BACKGROUND OF THE INVENTION

With the explosion of desktop publishing, the availability of digital media, and the advent of the World Wide Web (WWW), it is now possible to access large multimedia document repositories distributed throughout the world. Such access is becoming increasingly important in a number of applications including medical diagnostics, manufacturing, pharmaceutical research, surveillance, and distributed publishing of multimedia data from repositories. While data from widely distributed sources is becoming easily accessible, this also poses challenges to search agents at servers demanding them to do intelligent site selection based on the integration of information from database sites and multimedia information in a query. Resource discovery systems in information retrieval can mostly handle textual queries and text databases. The problem of site selection based on image content information in the query has not yet been addressed.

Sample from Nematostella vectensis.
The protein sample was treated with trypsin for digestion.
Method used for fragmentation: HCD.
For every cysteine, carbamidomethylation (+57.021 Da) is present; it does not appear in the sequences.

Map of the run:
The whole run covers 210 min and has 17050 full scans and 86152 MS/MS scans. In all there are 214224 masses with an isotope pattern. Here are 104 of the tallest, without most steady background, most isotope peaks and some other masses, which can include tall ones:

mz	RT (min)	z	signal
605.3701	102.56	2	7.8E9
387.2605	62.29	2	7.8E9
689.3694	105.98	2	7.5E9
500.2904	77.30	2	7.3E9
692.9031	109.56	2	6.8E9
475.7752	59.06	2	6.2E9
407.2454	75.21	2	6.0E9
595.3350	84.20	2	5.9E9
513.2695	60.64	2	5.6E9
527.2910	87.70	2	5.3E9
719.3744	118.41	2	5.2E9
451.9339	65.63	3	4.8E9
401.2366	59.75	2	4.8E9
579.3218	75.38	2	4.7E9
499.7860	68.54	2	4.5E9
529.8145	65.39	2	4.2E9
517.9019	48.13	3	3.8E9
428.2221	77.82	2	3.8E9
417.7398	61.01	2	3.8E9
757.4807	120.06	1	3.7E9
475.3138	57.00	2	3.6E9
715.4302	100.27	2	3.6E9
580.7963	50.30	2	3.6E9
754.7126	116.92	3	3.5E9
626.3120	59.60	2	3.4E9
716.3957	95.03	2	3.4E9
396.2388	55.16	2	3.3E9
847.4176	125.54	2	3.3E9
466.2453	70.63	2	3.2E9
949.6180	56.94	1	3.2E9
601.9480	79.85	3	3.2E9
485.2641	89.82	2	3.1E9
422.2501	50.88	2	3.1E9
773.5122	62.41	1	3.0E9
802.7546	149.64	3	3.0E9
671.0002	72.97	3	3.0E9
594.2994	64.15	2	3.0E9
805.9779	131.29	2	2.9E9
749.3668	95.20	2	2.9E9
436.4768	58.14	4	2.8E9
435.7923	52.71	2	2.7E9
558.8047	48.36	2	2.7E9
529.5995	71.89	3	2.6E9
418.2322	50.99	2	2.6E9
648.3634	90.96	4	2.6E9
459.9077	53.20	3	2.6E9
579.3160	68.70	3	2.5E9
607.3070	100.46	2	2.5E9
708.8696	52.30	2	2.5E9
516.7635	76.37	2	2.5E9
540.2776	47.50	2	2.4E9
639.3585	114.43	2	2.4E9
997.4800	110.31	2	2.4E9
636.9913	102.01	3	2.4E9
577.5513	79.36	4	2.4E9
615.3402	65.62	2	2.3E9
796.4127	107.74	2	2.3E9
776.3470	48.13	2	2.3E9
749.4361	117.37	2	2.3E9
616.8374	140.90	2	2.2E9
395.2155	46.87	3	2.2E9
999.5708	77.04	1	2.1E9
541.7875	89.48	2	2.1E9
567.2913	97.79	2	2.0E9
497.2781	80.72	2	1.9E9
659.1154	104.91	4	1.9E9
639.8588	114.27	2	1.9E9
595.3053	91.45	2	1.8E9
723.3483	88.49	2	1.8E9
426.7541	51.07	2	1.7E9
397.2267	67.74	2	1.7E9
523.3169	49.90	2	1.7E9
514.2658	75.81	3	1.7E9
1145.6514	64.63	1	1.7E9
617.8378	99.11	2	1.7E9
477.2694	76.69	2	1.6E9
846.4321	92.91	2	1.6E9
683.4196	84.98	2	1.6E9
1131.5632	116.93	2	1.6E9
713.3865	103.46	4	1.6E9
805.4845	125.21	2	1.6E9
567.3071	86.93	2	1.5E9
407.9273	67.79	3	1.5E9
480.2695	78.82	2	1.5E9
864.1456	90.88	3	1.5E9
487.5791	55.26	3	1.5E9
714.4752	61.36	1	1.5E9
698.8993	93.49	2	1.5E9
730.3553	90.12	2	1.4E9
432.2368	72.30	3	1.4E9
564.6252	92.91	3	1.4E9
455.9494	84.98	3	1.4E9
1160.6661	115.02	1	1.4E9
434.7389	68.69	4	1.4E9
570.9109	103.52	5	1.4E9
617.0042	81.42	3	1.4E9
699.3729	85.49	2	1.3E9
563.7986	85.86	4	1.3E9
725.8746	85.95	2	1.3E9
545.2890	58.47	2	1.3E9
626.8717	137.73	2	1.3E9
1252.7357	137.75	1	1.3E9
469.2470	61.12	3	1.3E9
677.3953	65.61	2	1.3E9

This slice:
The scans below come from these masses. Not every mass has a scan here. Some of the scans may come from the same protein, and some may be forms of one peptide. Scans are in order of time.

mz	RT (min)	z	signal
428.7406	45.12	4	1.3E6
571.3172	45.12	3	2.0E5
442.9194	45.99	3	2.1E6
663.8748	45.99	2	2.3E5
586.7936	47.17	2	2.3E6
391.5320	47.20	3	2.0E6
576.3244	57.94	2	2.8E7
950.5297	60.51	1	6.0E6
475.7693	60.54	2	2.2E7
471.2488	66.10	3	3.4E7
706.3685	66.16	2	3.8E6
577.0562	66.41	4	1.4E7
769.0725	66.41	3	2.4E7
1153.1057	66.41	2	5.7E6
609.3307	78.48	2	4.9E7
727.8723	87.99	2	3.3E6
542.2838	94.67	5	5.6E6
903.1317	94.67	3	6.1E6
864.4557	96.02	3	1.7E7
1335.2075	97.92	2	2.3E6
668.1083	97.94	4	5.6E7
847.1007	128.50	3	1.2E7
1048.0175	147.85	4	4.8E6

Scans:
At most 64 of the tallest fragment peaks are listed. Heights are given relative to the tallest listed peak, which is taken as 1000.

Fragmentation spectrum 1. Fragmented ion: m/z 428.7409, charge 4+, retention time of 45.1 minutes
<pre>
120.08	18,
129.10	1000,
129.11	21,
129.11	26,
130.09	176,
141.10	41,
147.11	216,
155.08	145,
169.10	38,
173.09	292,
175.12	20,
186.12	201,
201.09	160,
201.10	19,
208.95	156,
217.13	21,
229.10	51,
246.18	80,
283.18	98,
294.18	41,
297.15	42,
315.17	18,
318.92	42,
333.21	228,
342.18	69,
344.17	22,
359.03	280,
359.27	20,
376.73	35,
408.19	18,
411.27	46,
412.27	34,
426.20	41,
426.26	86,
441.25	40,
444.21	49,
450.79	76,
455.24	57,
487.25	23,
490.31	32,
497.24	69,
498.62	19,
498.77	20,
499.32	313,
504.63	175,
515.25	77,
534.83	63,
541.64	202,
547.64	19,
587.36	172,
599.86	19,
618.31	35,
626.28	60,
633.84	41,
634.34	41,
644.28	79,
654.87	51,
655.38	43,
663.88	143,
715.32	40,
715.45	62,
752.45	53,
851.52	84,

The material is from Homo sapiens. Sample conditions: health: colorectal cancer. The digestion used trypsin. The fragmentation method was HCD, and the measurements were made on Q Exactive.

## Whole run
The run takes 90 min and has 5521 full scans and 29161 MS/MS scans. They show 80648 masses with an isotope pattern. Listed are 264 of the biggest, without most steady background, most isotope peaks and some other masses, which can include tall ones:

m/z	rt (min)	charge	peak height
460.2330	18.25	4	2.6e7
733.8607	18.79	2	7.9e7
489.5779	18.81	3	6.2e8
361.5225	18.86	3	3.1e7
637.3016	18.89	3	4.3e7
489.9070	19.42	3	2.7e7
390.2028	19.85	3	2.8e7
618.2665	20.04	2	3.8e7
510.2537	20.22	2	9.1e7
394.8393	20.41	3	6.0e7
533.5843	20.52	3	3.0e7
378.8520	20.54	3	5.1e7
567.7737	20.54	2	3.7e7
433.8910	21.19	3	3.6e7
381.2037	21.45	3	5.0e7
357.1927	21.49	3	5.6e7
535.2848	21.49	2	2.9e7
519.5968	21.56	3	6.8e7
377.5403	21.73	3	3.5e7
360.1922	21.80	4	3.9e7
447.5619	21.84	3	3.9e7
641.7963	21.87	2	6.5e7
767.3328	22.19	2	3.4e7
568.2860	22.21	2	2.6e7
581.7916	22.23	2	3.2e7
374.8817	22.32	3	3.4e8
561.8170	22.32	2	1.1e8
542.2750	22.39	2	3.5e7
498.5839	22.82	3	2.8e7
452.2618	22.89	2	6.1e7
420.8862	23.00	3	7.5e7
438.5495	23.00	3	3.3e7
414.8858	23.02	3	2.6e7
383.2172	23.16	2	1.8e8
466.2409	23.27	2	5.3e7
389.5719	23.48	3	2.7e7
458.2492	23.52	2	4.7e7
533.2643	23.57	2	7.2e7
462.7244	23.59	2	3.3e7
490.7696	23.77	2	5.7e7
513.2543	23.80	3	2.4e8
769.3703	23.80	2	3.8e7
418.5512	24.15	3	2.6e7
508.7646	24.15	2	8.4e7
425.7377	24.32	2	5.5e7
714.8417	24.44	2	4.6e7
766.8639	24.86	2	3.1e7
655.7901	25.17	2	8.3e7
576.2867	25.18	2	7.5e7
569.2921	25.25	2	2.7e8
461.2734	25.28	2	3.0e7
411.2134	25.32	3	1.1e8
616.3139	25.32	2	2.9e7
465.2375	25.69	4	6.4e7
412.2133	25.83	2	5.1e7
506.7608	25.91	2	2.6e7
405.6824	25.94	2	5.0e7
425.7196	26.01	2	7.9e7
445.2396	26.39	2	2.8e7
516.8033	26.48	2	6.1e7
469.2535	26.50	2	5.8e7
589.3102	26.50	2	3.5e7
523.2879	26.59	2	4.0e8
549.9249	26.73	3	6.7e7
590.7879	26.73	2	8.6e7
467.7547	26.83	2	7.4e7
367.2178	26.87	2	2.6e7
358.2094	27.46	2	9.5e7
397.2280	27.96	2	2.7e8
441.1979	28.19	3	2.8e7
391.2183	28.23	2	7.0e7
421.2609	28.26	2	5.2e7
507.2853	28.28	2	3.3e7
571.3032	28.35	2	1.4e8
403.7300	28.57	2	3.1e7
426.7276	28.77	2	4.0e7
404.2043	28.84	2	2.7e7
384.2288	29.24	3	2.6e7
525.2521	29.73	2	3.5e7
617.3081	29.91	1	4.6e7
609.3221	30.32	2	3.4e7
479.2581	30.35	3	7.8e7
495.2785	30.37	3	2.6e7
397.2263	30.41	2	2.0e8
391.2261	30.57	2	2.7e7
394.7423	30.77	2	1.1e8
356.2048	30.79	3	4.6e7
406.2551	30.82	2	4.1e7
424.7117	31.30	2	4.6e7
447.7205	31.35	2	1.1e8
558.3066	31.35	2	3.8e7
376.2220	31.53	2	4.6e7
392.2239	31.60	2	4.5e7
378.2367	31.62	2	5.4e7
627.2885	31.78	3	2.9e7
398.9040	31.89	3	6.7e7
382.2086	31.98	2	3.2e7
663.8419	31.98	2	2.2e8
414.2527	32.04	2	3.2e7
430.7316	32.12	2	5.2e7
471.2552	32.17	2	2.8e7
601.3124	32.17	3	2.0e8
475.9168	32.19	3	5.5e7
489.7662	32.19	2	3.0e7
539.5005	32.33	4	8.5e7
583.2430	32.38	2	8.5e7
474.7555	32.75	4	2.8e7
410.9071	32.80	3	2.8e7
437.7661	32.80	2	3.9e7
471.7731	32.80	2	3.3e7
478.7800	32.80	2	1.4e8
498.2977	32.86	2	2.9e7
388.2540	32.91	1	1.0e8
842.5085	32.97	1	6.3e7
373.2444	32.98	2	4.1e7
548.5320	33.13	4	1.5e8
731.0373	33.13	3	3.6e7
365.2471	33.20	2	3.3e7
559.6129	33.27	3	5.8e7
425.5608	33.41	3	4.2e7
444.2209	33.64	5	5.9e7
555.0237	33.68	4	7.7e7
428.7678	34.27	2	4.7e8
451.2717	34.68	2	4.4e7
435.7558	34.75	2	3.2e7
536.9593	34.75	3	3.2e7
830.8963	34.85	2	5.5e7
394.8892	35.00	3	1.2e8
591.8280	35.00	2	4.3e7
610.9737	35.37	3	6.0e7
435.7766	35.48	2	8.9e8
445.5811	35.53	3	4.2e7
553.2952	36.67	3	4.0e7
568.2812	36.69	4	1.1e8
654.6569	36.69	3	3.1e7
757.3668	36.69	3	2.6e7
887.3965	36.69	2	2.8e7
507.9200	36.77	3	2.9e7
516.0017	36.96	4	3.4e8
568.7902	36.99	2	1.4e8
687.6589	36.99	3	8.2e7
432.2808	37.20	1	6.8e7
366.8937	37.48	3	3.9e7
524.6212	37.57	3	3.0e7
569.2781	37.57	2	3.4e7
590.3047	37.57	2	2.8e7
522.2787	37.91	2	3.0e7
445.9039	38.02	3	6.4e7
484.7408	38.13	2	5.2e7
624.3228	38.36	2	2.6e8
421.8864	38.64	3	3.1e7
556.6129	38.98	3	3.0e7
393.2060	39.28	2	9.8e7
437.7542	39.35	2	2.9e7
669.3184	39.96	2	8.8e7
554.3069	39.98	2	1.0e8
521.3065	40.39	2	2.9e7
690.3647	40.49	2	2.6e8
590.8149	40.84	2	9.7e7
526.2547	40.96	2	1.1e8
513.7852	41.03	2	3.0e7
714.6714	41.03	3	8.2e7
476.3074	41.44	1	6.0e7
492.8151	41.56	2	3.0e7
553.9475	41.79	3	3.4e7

Accessing repositories in a distributed setting, either over a proprietary network or the more public Internet and its instantiation, the World Wide Web (WWW), poses quite a few challenges. In a typical scenario for such systems, the access to multimedia databases at remote web sites may be initiated by a client machine running a browser product such as Netscape Navigator™ (by Netscape Communications Corporation) or Internet Explorer™ (by MicroSoft Corporation). The query is processed by the browser and sent to a web server. The web server selects the target multimedia database site and poses the query to the database in an acceptable form. The indexing mechanism of the database searches its repository for possible answers to the posed query. The answer is fed back to the web server for eventual relaying to the client. As can be seen from this scenario, system issues of security, consistency, versioning, persistence, etc., that are relevant for distributed access to traditional databases are also relevant for multimedia databases. More importantly, new technical issues arise due to the nature of the multimedia data. The traditional way of accessing such databases by assigning text annotations to image and video data are insufficient to unambiguously describe the media content, not to mention the time-consuming task of manually tagging the multimedia data. Automatic database creation and image content-based indexing, on the other hand, are difficult problems, for which effective methods are yet to emerge. While it is true that these problems exist also for multimedia databases designed for a stand alone use, they are felt more keenly when such databases are designed for use in a distributed (client-server) setting. Traditional methods of designing such systems using proprietary methods of query specification and data organization and search for specific fixed queries may not be suitable in such a setting where the remote user's queries may be unanticipated and referring to image content, yet unextracted.